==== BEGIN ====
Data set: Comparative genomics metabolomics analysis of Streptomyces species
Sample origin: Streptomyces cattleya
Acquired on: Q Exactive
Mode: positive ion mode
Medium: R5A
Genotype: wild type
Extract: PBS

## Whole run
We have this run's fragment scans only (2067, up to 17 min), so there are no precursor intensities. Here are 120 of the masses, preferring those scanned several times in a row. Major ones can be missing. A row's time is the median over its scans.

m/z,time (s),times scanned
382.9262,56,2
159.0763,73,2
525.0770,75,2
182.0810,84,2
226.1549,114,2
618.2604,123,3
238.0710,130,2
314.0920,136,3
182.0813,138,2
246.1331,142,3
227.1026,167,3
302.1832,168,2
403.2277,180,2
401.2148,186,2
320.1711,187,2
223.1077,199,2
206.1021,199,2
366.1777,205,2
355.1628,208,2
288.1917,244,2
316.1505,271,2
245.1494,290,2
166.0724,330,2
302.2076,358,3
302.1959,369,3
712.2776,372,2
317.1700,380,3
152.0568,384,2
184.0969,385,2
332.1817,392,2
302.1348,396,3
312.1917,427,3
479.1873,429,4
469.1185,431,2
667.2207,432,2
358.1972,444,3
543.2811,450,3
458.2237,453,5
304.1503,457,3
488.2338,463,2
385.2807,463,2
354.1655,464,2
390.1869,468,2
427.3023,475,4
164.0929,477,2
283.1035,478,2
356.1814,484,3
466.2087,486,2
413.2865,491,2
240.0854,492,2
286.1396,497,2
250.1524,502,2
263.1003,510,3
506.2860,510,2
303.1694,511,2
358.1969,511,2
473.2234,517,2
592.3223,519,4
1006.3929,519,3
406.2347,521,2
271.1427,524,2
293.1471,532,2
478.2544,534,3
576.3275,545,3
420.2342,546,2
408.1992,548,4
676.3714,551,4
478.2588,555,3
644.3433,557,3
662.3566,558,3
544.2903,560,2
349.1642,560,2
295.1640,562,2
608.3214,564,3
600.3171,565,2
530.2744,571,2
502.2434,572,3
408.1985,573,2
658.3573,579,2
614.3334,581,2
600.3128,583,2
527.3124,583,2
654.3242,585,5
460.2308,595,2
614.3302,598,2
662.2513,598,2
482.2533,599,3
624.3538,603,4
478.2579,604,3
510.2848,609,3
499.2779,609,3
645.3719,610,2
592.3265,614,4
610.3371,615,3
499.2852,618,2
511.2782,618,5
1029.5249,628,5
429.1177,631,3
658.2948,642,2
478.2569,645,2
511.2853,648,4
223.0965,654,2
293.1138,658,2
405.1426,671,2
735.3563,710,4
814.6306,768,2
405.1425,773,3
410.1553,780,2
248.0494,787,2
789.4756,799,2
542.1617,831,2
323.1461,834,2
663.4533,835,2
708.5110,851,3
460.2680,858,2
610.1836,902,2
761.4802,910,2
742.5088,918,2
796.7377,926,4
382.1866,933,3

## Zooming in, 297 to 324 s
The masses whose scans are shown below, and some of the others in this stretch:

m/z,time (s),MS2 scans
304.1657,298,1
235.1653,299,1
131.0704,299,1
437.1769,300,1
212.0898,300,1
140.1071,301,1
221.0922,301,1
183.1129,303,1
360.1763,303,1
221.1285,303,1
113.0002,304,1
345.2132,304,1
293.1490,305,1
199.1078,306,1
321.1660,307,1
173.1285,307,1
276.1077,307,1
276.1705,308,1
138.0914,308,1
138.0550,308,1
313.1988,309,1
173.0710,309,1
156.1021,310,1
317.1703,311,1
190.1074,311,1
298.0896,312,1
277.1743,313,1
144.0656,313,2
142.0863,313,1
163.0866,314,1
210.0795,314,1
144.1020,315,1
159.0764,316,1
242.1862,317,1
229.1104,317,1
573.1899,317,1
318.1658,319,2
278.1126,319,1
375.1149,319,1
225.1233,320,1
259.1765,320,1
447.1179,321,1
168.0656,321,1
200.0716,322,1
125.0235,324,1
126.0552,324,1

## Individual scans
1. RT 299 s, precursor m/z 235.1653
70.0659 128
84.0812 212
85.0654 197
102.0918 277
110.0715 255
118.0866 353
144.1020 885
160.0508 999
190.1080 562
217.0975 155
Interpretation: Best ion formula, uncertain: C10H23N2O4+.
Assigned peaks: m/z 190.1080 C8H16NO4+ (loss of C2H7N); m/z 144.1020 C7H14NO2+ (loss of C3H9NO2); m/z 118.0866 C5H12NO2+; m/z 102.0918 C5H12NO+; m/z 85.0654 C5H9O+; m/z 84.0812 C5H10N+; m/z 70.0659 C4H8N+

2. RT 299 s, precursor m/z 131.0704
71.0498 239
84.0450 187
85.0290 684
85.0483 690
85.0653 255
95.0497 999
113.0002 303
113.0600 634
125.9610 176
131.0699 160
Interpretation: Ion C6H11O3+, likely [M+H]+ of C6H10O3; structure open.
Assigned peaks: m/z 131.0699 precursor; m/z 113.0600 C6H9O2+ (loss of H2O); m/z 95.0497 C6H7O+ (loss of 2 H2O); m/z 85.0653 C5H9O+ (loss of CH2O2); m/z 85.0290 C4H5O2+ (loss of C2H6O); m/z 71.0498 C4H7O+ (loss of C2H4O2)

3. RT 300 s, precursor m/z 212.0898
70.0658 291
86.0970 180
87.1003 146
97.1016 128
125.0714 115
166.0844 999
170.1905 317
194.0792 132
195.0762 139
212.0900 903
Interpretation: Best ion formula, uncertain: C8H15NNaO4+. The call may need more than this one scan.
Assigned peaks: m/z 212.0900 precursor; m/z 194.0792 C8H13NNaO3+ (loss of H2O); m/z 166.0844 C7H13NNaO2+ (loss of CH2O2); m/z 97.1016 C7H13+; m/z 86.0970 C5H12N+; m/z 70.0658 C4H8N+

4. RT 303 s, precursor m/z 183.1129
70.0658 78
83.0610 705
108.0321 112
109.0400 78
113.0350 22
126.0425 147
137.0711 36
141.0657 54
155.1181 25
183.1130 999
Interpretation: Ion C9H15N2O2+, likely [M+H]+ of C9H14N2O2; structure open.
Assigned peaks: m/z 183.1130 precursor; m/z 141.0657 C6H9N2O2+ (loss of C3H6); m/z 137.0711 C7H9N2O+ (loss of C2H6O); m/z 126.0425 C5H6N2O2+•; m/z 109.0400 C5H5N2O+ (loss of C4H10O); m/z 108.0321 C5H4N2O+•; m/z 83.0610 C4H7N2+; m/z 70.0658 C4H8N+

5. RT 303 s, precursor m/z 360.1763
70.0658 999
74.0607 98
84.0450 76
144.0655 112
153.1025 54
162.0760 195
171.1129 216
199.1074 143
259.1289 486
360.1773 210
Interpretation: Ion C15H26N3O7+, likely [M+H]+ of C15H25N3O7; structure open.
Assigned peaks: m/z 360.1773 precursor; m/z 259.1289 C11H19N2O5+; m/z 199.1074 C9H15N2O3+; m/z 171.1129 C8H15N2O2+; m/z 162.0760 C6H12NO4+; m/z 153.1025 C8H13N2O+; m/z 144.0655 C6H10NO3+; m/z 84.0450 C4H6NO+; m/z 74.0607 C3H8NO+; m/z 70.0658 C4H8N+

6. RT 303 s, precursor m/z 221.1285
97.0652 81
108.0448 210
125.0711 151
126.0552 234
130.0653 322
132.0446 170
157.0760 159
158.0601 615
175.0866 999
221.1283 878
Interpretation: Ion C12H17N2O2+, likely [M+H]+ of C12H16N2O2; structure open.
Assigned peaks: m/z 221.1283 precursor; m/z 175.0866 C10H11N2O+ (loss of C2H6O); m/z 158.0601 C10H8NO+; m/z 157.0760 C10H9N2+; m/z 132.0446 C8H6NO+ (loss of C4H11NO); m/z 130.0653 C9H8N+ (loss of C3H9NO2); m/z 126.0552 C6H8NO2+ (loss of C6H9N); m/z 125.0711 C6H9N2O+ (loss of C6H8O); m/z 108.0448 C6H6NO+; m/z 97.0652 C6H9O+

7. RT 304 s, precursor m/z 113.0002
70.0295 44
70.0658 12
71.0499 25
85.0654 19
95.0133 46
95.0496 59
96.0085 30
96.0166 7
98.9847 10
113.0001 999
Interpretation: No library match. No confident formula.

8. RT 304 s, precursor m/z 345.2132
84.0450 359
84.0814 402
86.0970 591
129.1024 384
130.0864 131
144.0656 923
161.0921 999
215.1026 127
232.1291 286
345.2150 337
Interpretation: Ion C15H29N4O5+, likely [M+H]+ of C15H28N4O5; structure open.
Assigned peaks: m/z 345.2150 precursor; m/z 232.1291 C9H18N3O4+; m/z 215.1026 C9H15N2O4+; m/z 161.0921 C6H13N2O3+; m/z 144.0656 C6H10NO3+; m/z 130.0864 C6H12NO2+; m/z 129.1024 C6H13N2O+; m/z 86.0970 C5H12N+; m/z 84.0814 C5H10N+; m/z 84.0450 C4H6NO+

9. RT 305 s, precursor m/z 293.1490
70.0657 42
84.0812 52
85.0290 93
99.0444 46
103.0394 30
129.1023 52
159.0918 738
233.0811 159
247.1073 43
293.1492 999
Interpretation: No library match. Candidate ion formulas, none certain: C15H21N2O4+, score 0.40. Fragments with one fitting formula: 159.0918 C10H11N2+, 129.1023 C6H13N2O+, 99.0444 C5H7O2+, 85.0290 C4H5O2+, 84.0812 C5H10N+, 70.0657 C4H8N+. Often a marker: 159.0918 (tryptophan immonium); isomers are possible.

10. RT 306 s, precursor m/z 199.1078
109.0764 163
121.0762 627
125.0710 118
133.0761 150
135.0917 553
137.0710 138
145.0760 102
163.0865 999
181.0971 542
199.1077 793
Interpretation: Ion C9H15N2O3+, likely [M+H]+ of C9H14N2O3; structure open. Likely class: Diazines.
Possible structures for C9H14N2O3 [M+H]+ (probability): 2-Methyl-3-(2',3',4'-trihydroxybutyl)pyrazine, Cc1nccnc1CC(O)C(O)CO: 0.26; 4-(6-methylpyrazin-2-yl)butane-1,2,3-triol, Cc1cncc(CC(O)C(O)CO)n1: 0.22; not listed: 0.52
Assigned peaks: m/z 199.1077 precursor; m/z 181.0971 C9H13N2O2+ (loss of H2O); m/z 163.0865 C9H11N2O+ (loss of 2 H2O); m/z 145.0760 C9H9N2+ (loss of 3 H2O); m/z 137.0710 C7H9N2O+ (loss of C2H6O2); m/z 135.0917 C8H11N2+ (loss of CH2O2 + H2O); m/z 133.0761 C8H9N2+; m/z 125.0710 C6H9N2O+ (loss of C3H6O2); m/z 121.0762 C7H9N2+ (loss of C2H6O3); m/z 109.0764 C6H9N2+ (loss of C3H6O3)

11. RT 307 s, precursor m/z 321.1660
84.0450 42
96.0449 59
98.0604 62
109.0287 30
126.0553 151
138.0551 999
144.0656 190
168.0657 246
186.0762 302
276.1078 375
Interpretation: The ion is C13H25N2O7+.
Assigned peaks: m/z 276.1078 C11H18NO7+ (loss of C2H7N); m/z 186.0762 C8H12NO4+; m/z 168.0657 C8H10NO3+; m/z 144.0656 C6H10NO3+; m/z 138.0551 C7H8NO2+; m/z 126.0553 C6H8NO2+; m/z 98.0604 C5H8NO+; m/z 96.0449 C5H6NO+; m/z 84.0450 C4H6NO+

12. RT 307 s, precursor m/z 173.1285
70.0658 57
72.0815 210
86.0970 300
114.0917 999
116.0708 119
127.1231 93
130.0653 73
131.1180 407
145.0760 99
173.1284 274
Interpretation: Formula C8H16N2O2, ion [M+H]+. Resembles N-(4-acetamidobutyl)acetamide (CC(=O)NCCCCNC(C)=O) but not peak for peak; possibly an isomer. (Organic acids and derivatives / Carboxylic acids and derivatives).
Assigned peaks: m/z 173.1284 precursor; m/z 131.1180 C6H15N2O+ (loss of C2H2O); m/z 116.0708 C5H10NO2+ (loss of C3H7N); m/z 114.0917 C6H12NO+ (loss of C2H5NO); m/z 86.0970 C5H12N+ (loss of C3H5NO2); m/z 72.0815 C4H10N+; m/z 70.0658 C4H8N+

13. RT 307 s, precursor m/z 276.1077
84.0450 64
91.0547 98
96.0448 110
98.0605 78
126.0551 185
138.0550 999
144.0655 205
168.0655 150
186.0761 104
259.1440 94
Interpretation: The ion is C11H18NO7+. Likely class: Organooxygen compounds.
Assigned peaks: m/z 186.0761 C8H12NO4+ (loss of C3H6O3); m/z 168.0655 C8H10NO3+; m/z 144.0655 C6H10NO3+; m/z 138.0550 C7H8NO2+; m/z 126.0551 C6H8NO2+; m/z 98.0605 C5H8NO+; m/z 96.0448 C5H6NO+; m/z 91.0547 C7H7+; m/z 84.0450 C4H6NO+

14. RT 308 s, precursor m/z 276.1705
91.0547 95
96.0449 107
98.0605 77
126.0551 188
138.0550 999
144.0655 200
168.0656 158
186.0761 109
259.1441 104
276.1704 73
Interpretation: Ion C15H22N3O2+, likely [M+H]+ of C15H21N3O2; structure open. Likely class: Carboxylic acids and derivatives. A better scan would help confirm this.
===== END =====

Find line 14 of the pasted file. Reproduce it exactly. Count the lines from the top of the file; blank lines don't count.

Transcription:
182.0810,84,2